International Polo Cup
The International Polo Cup, also called the Newport Cup and the Westchester Cup is a trophy in polo that was created in 1876 and was played for by teams from the United States and England The match is the best of three games. In 1886 it was decided to make the polo match a continuing competition. There were a total of 12 matches conducted between 1886 and 1939 between the two countries. The tournament was revived in 1992 and was last played in 1997 and 2009.
The cup was first awarded to the team of Sir John Watson in 1876 in Newport, Rhode Island. The cup was later purchased by a subscription and presented to the Westchester Polo Club in 1886. It was won consistently by English teams from the Hurlingham Club until 1909. In that year, James Montaudevert Waterbury, Jr., Lawrence Waterbury, Harry Payne Whitney and Devereaux Milburn formed a team, dubbed the Big Four, that won the cup from the English. The same team was successful in 1911 and 1913, but lost the Cup in 1914. In the 1920s and 1930s, the Westchester Cup was the most anticipated event on the sporting calendar in the United States.
The cup has been won a total of 10 times by the United States and 6 times by England, including the initial 1876 match. The match was suspended in the 1940s due to World War II and was not revived until the 1990s. 
- International Polo Cup team photographs
- Webbe, Alex. "The Westchester Cup". Retrieved 3 October 2010.
- "Monte Waterbury, polo player, dead". The New York Times. August 29, 1920. Retrieved 19 September 2010.
- "Sport: Westchester Cup". Time Magazine. June 19, 1939. Retrieved 27 September 2010.
- "Polo Cup Gift of Deed. August Belmont's Proposals Accepted by Hurlingham Club". New York Times. June 30, 1912. Retrieved 2009-11-24. "The Hurlingham Club of London has accepted the proposal of August Belmont for the International Polo Cup. The document covering all the details of the deed of gift was framed last year by Mr. Belmont after a consultation with the Hurlingham Club."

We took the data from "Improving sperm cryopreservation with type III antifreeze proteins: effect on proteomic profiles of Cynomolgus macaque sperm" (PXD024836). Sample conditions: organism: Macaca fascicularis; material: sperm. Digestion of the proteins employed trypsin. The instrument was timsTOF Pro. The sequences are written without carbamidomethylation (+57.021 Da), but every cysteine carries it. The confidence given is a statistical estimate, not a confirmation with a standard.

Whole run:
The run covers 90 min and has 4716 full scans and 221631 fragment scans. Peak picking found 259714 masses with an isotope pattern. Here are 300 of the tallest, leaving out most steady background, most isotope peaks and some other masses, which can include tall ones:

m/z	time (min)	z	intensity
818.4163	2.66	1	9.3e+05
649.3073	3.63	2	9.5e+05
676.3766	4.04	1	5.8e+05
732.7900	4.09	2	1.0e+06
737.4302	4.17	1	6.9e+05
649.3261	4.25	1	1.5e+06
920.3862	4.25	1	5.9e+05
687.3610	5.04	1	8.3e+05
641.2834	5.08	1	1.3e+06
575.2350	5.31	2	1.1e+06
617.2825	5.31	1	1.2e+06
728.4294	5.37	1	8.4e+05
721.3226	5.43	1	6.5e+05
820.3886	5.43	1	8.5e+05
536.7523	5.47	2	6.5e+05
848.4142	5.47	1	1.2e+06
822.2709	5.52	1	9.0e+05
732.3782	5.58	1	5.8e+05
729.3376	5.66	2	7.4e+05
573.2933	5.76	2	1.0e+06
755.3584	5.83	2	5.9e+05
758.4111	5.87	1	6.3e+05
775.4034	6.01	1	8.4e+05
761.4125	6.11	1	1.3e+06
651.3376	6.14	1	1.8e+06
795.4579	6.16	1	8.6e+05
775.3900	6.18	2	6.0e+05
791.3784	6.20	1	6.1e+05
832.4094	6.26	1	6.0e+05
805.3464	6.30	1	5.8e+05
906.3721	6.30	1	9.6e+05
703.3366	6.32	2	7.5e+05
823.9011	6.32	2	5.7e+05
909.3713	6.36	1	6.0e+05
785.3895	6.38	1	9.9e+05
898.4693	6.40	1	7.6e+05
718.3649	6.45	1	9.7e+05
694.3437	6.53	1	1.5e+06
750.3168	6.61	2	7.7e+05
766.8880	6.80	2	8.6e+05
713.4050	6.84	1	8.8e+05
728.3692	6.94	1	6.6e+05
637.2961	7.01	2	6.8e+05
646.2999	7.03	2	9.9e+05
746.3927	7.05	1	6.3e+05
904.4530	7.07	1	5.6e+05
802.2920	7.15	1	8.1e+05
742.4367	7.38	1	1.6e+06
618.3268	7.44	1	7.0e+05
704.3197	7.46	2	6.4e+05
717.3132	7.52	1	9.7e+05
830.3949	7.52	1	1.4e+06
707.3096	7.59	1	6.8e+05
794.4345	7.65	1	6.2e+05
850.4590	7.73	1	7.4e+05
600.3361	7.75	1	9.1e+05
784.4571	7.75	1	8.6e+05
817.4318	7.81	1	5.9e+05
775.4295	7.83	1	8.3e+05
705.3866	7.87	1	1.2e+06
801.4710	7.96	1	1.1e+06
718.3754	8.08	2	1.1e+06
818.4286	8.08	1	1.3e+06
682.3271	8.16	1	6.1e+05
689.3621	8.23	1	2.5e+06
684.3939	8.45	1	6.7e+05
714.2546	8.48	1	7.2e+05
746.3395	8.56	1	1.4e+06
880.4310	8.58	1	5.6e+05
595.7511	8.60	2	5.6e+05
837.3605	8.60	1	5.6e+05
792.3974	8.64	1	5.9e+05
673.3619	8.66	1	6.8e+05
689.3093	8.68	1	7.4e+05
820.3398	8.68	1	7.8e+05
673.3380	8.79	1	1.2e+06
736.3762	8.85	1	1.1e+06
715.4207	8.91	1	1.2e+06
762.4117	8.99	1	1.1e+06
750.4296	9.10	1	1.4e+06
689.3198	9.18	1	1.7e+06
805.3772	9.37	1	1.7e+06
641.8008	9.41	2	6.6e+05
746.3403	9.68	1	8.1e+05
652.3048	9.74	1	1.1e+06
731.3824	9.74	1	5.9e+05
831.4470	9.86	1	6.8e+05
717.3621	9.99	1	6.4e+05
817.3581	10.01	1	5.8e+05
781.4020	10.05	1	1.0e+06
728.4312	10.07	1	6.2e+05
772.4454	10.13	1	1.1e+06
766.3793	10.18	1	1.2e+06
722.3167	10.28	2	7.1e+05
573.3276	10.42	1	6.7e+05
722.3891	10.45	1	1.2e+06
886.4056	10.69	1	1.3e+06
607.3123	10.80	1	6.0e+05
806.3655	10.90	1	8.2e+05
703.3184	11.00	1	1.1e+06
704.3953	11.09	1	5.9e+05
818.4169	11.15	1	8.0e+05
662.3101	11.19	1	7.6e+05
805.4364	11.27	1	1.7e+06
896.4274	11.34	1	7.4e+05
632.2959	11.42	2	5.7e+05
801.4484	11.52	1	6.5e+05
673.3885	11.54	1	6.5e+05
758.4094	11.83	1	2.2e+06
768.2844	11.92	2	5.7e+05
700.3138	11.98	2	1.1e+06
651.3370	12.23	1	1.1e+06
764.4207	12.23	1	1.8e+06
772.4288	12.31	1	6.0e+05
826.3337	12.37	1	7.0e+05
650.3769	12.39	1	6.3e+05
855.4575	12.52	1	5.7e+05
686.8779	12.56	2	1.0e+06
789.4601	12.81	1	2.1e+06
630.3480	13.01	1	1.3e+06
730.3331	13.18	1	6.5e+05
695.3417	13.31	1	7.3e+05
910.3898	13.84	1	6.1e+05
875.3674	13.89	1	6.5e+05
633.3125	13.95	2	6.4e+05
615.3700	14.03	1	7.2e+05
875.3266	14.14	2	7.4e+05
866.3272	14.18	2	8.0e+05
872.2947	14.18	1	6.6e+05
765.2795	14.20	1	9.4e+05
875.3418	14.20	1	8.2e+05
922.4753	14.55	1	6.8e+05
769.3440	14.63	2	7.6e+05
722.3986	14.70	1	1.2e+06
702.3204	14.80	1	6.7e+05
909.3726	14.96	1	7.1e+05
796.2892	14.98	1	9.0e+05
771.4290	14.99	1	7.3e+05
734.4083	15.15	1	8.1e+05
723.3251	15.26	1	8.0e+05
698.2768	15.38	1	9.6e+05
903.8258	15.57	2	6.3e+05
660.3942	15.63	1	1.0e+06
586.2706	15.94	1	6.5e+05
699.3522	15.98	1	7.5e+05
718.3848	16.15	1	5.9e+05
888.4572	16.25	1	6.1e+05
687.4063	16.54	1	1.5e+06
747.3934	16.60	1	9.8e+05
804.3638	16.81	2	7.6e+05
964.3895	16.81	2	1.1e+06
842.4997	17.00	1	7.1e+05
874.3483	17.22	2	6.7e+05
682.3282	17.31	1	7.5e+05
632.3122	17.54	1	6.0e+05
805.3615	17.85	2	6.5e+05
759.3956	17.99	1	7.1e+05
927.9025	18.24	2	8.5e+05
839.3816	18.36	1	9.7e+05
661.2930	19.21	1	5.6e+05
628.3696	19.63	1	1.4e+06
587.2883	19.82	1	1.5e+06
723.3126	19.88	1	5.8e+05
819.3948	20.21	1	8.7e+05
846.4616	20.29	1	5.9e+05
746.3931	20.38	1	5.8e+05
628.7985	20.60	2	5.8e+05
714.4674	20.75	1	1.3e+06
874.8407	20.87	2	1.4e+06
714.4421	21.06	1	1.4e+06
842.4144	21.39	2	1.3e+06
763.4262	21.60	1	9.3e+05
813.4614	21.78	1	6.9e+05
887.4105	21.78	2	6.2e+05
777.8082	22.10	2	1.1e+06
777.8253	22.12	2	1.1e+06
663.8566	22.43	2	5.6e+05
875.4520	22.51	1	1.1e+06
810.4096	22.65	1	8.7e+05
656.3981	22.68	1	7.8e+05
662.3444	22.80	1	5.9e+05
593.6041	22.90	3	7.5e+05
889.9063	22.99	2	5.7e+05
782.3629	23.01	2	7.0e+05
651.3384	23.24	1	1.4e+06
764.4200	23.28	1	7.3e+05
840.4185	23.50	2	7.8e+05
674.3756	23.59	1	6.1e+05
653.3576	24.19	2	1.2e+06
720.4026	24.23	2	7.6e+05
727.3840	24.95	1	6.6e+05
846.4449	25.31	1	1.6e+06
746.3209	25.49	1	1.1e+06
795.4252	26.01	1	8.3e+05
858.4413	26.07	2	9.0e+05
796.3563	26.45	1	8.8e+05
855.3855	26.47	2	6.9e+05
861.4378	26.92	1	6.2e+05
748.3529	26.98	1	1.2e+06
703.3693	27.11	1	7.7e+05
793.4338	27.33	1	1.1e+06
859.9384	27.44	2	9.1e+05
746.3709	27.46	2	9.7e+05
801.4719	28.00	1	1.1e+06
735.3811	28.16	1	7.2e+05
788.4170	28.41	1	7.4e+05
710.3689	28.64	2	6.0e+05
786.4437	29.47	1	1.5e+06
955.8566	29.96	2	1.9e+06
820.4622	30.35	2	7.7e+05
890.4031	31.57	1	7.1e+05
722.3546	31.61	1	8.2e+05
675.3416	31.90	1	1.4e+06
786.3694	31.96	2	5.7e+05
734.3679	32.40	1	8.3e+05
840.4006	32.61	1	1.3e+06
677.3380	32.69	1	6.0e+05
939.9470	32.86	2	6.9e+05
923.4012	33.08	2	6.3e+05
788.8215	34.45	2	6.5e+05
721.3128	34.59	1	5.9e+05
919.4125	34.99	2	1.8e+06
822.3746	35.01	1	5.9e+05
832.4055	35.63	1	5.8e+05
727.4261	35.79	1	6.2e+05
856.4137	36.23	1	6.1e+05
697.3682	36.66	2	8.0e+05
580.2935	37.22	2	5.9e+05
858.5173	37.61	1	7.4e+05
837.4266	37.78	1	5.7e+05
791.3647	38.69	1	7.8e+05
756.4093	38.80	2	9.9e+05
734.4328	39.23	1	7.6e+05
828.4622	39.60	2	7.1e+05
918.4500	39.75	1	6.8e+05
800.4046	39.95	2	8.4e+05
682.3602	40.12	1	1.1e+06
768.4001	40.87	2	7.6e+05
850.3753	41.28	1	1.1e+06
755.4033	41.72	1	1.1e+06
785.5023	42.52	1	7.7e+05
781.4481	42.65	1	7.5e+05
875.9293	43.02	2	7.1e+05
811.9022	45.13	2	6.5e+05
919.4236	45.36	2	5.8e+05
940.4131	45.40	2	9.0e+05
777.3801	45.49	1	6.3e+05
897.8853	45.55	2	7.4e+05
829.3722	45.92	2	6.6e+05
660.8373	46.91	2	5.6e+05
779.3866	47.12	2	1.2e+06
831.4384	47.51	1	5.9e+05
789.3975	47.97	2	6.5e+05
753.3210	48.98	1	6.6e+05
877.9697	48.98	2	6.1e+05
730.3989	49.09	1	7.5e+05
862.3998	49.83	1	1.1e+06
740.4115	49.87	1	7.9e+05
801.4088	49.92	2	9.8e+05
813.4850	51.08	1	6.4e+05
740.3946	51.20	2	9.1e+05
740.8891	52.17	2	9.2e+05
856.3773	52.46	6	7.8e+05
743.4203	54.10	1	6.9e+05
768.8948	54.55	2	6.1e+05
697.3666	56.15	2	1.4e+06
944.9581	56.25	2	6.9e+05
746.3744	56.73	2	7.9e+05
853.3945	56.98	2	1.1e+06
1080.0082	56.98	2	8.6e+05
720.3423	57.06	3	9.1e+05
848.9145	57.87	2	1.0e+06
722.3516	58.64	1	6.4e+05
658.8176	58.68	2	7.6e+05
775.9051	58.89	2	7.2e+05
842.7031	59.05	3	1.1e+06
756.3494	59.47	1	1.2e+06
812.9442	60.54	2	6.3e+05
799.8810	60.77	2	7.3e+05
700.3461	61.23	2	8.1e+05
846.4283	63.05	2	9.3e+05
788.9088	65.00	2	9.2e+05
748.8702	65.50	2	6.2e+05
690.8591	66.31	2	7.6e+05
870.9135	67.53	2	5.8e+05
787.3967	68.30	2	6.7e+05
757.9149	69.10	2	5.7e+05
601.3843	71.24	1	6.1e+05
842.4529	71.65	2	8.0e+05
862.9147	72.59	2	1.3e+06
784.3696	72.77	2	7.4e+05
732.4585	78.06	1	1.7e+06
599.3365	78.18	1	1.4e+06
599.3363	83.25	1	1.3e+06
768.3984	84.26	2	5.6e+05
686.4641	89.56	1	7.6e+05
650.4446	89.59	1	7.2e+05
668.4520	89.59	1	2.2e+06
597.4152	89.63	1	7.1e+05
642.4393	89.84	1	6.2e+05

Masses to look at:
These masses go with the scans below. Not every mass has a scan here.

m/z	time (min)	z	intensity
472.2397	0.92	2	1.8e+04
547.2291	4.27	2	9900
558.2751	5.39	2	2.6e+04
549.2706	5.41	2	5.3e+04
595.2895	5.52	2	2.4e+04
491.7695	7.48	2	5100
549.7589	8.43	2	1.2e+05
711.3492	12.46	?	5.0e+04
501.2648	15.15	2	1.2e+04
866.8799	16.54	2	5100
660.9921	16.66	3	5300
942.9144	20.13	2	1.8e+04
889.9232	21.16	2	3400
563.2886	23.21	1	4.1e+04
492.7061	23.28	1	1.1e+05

- "America Wins, Polo Cup Stays" (PDF). New York Times. June 14, 1913. Retrieved 2009-11-24.
- "Facts: Westchester Cup, International Polo, Great Britain vs. United States". 2009 Westchester Cup. Retrieved 4 October 2010.
- "Polo Ponies Sail To-Day. Will Be Used in the International Match at Hurlingham. The Pick Of Six Stables. Twenty-four in All, Furnished by Gould, Mackay, Cowdin, Agassiz, and "Larry" Waterbury". New York Times. January 11, 1902. Retrieved 2011-04-05. "Twenty-four of the most valuable and thoroughly tried-out polo ponies to be found in the United States will sail early this morning for England on the steamship Minneapolis. They represent the string which, with the addition of Foxhall Keene's ponies, already in England, will be used by the American players in the coming international match with the crack players of the Hurlingham Club."
- "The Coming International Polo Contest". New York Times. March 2, 1902. Retrieved 2011-04-07. "International athletic contests have become so numerous lately that they have almost ceased to be a novelty. Their interest, however, has not diminished, and if one looks at the yacht racing rivalry between England and America for an example, it would seem as though popular enthusiasm increased with each new contest. ..."
- Polo in the United States. McFarland. p. 66. "John Hardress Lloyd was joined by four Army captains, Frederick Barrett, Leslie St. C. Cheape and Eustace 'Bill' Palmes, all 10-goalers in India, and Herbert Wilson, a 9-goal handicap player. Lt. Arthur Noel Edwards was the designated spare ..."
- "At Meadow Brook". Time magazine. September 15, 1930. Retrieved 2011-04-05. "Critics had predicted a runaway for the Americans. This did not happen. Through the first half, and until the seventh chukker. the Englishmen made it hard. Lacey's Argentine ponies outran the bigger U. S. mounts for a while; first Guest, then Roark and Hitchcock broke mallets. Lacey stole the ball from Hopping and Hitchcock for beautiful shots. What the English team lacked most was an accurate goal shooter like Pedley. Consistently the ball was fed to Balding at No. 1, but under pressure, Balding's shots were sliced, sometimes missed entirely."